As observed in previous case-vignette studies , , GPs were much more likely to suggest immediate (85.9%) active treatment than watchful waiting (11.7%). Moreover the percentage for the latter, substantially lower than in earlier studies (20%–41%), suggests that French GPs are mostly inclined to start active treatment for MD immediately, regardless of its severity. Reasons may include their sense of effectiveness in managing this disease and their dissatisfaction about access to and cooperation by mental health specialists (Table 2). This conduct is in line with French guidelines and those in other countries (e.g. the CANMAT guidelines in Canada), given that an MD diagnosis per se implies the need for immediate treatment , . However, the NICE clinical guidelines (UK) allow “active monitoring” for patients who, in the practitioner's judgment, may recover without any formal intervention, or have mild depression and do not want intervention, or have sub-threshold depressive symptoms and request an intervention . Some authors suggest that watchful waiting might reflect the GP's uncertainty about the diagnosis and treatment utility . In the French context, where most GPs have confidence in their ability to manage MD, this choice might also reflect disagreement with the guidelines.
A relatively high percentage of GPs in our study would provide psychological support to patients with MD. This is in line with previous publications showing that family physicians attach much importance to giving such support to depressed patients , . It is also something patients expect . The omission of any mention of this in French guidelines for depression management  suggests, however, that GPs have constructed their own vision of how to manage MD.
The percentage of French GPs choosing pharmacotherapy first (with or without psychotherapy, 82.6%) was in the upper range of the figures published in other studies of family physicians (34%–94%) reviewed by Kosteniuk et al. . Among GPs recommending pharmacotherapy, a non-negligible percentage (18.5%) recommended anxiolytic/hypnotic drugs alone (Table 2). GPs are likely to prescribe anxiolytics or hypnotics to patients with major depression , , ,  even though these drugs are not recommended alone to treat this disease, even when its intensity is mild , , . Guidelines in France  recommend prescribing these drugs when starting an antidepressant treatment for the shortest possible period only in case of marked symptoms of anxiety, agitation or insomnia, symptoms not present in our case-vignettes.
Although antidepressants remained the treatment chosen most frequently by our study's participants (66.2%), this percentage is moderate compared with other studies, where it sometimes exceeded 80% , –. Our results suggest that some GPs hesitate to prescribe antidepressants even in severe MD. Indeed, GPs do not unanimously believe that antidepressants universally produce satisfactory results , . They may also anticipate that patients will be reluctant to use antidepressants and plan several consultations to overcome this reluctance . Finally, some GPs may have internalized the French public authorities' messages about the over-prescription of psychotropic drugs (Table 2), as suggested by the slight decrease in antidepressants prescribed in France in 2006–2009 (minus 1% per year) . These messages must nonetheless be carefully tailored to avoid dissuading GPs from prescribing antidepressants when these drugs are indicated.
GPs' personal life experiences of depression, psychotherapy, and antidepressant treatment influenced their choice to use antidepressants when professional characteristics in particular CME did not (Table 3). Swedish studies ,  found that GPs consider their personal qualities and life experiences more influential in treating depression than academic education and professional literature. This may lead them to make non-optimal choices in managing MD. GPs' education on this topic should incorporate the results of studies such as these to increase awareness of the possible gap between their practices and recommendations and evidence-based medicine that may occur when relying more on life experience rather than on scientific evidence.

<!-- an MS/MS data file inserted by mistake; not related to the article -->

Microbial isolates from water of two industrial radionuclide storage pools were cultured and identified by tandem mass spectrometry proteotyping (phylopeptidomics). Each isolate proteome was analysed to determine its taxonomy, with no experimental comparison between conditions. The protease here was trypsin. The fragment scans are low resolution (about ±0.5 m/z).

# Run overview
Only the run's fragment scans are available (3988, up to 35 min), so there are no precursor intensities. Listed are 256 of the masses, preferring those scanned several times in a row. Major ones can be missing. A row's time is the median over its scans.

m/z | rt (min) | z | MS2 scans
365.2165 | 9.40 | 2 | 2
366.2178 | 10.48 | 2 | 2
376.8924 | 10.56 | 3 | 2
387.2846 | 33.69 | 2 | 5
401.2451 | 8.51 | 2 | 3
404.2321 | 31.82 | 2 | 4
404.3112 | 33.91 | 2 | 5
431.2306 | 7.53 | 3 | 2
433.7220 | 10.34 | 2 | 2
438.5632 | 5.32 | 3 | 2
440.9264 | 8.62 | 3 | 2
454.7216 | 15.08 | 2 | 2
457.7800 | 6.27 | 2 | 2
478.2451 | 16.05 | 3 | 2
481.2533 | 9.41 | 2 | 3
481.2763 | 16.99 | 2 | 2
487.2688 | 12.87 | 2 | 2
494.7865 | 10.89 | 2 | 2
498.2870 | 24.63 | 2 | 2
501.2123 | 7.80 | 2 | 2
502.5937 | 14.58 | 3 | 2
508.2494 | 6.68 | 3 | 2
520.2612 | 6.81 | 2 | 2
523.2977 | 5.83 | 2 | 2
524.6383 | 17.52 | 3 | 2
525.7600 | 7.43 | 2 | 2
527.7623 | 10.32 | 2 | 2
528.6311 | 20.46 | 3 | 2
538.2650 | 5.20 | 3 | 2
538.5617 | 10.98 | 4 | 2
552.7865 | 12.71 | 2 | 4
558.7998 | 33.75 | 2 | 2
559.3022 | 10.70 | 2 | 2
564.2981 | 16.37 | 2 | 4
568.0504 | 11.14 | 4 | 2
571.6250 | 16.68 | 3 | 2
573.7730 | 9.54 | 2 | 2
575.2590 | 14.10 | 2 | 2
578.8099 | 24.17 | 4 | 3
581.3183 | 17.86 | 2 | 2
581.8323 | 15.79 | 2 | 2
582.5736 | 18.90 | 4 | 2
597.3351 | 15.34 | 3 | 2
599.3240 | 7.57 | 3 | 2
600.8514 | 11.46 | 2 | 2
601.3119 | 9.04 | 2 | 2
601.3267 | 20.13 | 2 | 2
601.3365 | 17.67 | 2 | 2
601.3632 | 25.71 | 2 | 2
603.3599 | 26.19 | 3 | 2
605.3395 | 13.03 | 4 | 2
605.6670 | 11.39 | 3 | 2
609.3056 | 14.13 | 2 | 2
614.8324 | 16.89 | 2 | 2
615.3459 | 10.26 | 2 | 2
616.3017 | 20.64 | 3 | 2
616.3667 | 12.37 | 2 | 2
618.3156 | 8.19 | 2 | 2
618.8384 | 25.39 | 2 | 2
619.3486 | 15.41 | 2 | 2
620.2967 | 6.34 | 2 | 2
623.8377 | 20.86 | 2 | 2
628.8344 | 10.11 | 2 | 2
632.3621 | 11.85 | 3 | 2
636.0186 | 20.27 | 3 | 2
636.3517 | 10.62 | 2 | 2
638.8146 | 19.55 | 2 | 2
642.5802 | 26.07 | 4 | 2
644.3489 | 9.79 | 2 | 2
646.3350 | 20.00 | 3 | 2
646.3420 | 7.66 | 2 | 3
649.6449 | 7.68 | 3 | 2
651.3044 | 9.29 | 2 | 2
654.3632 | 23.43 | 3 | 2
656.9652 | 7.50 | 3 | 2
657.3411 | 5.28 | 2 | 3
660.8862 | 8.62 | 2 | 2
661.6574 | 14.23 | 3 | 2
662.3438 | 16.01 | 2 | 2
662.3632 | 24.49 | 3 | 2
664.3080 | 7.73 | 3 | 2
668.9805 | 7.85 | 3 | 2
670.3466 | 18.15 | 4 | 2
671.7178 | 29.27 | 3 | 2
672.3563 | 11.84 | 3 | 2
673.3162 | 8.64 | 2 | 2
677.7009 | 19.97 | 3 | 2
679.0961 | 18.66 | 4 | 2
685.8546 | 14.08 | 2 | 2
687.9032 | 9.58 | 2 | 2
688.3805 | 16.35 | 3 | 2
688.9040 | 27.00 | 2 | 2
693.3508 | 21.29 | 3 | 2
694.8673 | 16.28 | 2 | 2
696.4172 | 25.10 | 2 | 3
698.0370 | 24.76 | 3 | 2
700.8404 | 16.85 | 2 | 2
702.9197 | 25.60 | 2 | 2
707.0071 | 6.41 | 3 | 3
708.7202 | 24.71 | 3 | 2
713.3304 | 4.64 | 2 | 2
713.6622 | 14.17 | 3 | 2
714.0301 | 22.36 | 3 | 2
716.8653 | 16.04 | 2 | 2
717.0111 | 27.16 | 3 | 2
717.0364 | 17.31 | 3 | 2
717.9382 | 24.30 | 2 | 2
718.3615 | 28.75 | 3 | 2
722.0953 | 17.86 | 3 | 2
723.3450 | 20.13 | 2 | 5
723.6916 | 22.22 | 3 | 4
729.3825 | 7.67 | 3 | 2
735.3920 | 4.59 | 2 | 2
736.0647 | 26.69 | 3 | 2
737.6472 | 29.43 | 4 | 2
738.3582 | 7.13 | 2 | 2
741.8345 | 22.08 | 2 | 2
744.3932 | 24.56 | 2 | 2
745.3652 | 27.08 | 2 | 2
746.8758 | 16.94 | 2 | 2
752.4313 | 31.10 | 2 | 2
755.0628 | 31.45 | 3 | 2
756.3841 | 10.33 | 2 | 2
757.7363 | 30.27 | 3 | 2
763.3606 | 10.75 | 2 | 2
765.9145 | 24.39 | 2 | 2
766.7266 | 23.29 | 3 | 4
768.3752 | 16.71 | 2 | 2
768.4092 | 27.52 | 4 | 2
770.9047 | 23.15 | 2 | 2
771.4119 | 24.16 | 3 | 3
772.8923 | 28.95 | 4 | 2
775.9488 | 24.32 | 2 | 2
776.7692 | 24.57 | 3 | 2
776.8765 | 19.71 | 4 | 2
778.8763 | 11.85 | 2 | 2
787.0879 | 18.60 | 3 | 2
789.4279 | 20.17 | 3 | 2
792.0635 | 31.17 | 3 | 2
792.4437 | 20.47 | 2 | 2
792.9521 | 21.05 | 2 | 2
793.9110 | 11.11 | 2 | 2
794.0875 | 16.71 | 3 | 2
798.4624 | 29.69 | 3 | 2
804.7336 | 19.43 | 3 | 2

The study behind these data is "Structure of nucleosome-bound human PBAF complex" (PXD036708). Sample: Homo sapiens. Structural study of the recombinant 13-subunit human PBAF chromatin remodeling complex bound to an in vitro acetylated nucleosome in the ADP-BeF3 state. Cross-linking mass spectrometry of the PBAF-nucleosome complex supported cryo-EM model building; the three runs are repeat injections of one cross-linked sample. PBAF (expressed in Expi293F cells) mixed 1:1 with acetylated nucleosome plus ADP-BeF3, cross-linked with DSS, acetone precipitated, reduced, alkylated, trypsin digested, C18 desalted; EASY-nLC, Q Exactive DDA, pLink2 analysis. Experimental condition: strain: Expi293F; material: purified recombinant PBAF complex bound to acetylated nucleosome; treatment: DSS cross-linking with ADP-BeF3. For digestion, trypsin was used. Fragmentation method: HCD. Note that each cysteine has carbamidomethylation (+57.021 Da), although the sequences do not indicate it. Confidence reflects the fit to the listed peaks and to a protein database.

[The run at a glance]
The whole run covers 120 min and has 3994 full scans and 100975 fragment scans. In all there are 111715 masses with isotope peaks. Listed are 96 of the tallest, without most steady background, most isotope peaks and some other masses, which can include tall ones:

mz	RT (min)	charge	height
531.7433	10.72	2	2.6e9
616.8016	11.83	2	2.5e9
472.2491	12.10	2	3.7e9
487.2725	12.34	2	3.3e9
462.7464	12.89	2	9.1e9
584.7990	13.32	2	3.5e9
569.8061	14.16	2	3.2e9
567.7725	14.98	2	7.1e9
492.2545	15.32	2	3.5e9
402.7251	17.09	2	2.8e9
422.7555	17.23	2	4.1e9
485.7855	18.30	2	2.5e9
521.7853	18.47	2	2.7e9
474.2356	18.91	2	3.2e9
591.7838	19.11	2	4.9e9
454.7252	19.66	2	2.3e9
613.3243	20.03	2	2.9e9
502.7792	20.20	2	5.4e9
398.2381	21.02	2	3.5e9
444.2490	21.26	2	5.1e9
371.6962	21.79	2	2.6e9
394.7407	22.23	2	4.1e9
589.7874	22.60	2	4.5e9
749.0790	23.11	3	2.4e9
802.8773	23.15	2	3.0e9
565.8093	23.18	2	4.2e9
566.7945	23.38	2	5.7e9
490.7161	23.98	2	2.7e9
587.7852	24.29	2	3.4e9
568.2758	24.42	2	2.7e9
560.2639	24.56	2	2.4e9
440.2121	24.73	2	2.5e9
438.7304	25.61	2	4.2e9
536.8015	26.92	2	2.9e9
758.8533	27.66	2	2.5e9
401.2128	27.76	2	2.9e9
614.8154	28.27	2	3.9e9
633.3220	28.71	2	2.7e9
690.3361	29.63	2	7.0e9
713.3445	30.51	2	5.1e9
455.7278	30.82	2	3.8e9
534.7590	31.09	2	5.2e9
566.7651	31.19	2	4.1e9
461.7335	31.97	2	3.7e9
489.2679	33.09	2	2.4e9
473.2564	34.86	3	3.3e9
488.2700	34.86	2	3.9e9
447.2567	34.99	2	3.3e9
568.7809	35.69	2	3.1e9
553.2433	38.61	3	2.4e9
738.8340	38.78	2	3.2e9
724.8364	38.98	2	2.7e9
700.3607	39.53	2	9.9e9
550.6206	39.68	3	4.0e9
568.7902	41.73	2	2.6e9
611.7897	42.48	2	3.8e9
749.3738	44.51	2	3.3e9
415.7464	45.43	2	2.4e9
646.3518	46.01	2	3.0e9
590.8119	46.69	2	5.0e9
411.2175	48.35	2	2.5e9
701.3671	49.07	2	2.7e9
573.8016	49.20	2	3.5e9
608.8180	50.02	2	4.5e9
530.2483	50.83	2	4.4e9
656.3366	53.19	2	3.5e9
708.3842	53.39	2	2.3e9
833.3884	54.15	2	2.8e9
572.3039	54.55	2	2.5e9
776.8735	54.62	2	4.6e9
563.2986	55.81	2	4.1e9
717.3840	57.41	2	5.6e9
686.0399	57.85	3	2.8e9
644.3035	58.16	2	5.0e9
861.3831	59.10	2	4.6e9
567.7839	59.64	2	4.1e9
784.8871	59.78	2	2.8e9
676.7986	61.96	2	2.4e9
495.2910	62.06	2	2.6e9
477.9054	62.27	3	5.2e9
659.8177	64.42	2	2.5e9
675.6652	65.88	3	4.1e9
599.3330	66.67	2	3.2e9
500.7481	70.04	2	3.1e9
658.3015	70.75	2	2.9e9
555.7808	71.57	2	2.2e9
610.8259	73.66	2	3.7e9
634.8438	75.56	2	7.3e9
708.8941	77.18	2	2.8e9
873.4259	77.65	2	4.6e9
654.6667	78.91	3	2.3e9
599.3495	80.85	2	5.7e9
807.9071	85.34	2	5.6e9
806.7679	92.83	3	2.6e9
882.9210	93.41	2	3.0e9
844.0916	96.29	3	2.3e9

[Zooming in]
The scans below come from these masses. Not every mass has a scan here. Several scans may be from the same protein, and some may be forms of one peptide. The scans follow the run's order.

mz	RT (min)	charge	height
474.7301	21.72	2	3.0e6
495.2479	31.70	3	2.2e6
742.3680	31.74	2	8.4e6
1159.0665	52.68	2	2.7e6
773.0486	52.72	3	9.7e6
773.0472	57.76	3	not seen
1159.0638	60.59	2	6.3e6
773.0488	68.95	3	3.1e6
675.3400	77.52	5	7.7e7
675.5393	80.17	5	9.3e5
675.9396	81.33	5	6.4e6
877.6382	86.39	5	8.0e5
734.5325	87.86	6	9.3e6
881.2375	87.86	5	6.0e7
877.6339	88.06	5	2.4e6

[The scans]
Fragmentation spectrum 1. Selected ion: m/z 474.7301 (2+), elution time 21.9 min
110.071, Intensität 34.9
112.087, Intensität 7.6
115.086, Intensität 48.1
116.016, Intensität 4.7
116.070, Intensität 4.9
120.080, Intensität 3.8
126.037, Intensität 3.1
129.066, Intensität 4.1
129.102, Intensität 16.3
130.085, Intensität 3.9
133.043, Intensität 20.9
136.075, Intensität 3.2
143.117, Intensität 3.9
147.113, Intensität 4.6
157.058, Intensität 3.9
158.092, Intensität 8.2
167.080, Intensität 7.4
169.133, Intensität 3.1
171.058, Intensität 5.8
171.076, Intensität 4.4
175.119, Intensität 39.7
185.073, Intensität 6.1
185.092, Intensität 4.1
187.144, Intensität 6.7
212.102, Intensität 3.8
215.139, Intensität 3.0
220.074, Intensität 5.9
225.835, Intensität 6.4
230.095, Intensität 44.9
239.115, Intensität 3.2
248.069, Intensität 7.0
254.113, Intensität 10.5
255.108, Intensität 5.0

Our finding that GPs would prescribe antidepressants less often to women than men is consistent with some publications , but contradicts others, which either found no association ,  or an inverse one , . Gender differences in diagnosis and treatment of depression found in population studies  have been ascribed to women seeking medical care more often than men, verbalizing their symptoms more effectively, and requesting medication more often . There are several possible reasons for the higher level of antidepressant prescriptions in our male vignettes, however: depressive symptoms of similar intensity may be perceived by GPs as more severe in men, and GPs may take into account the higher risk of suicide in men than in women .
The percentage of GPs who would recommend pharmacotherapy alone and in combination with psychotherapy was similar, as previously observed in case-vignettes  and population studies . In all, about 40% of GPs recommended referral for psychotherapy, which is strikingly close to the rate of psychotherapy among patients with mood disorders (47%) in the ESEMeD population study . Nonetheless, GPs were reluctant to propose psychotherapy alone as a first-line treatment (3.5%) even in mild MD, when it is especially recommended by, among others, French, British, and US guidelines , , . In other studies reviewed by Kosteniuk et al. , 7% to 47% of family physicians would recommend psychotherapy to treat MD. Despite relatively favorable perceptions of the effectiveness of psychotherapy in treating MD (2/3 of the GPs in our study had an intermediate-to-high score for this perception, Table 3), the majority recommended psychotherapy only as a complement to antidepressants, as reported elsewhere .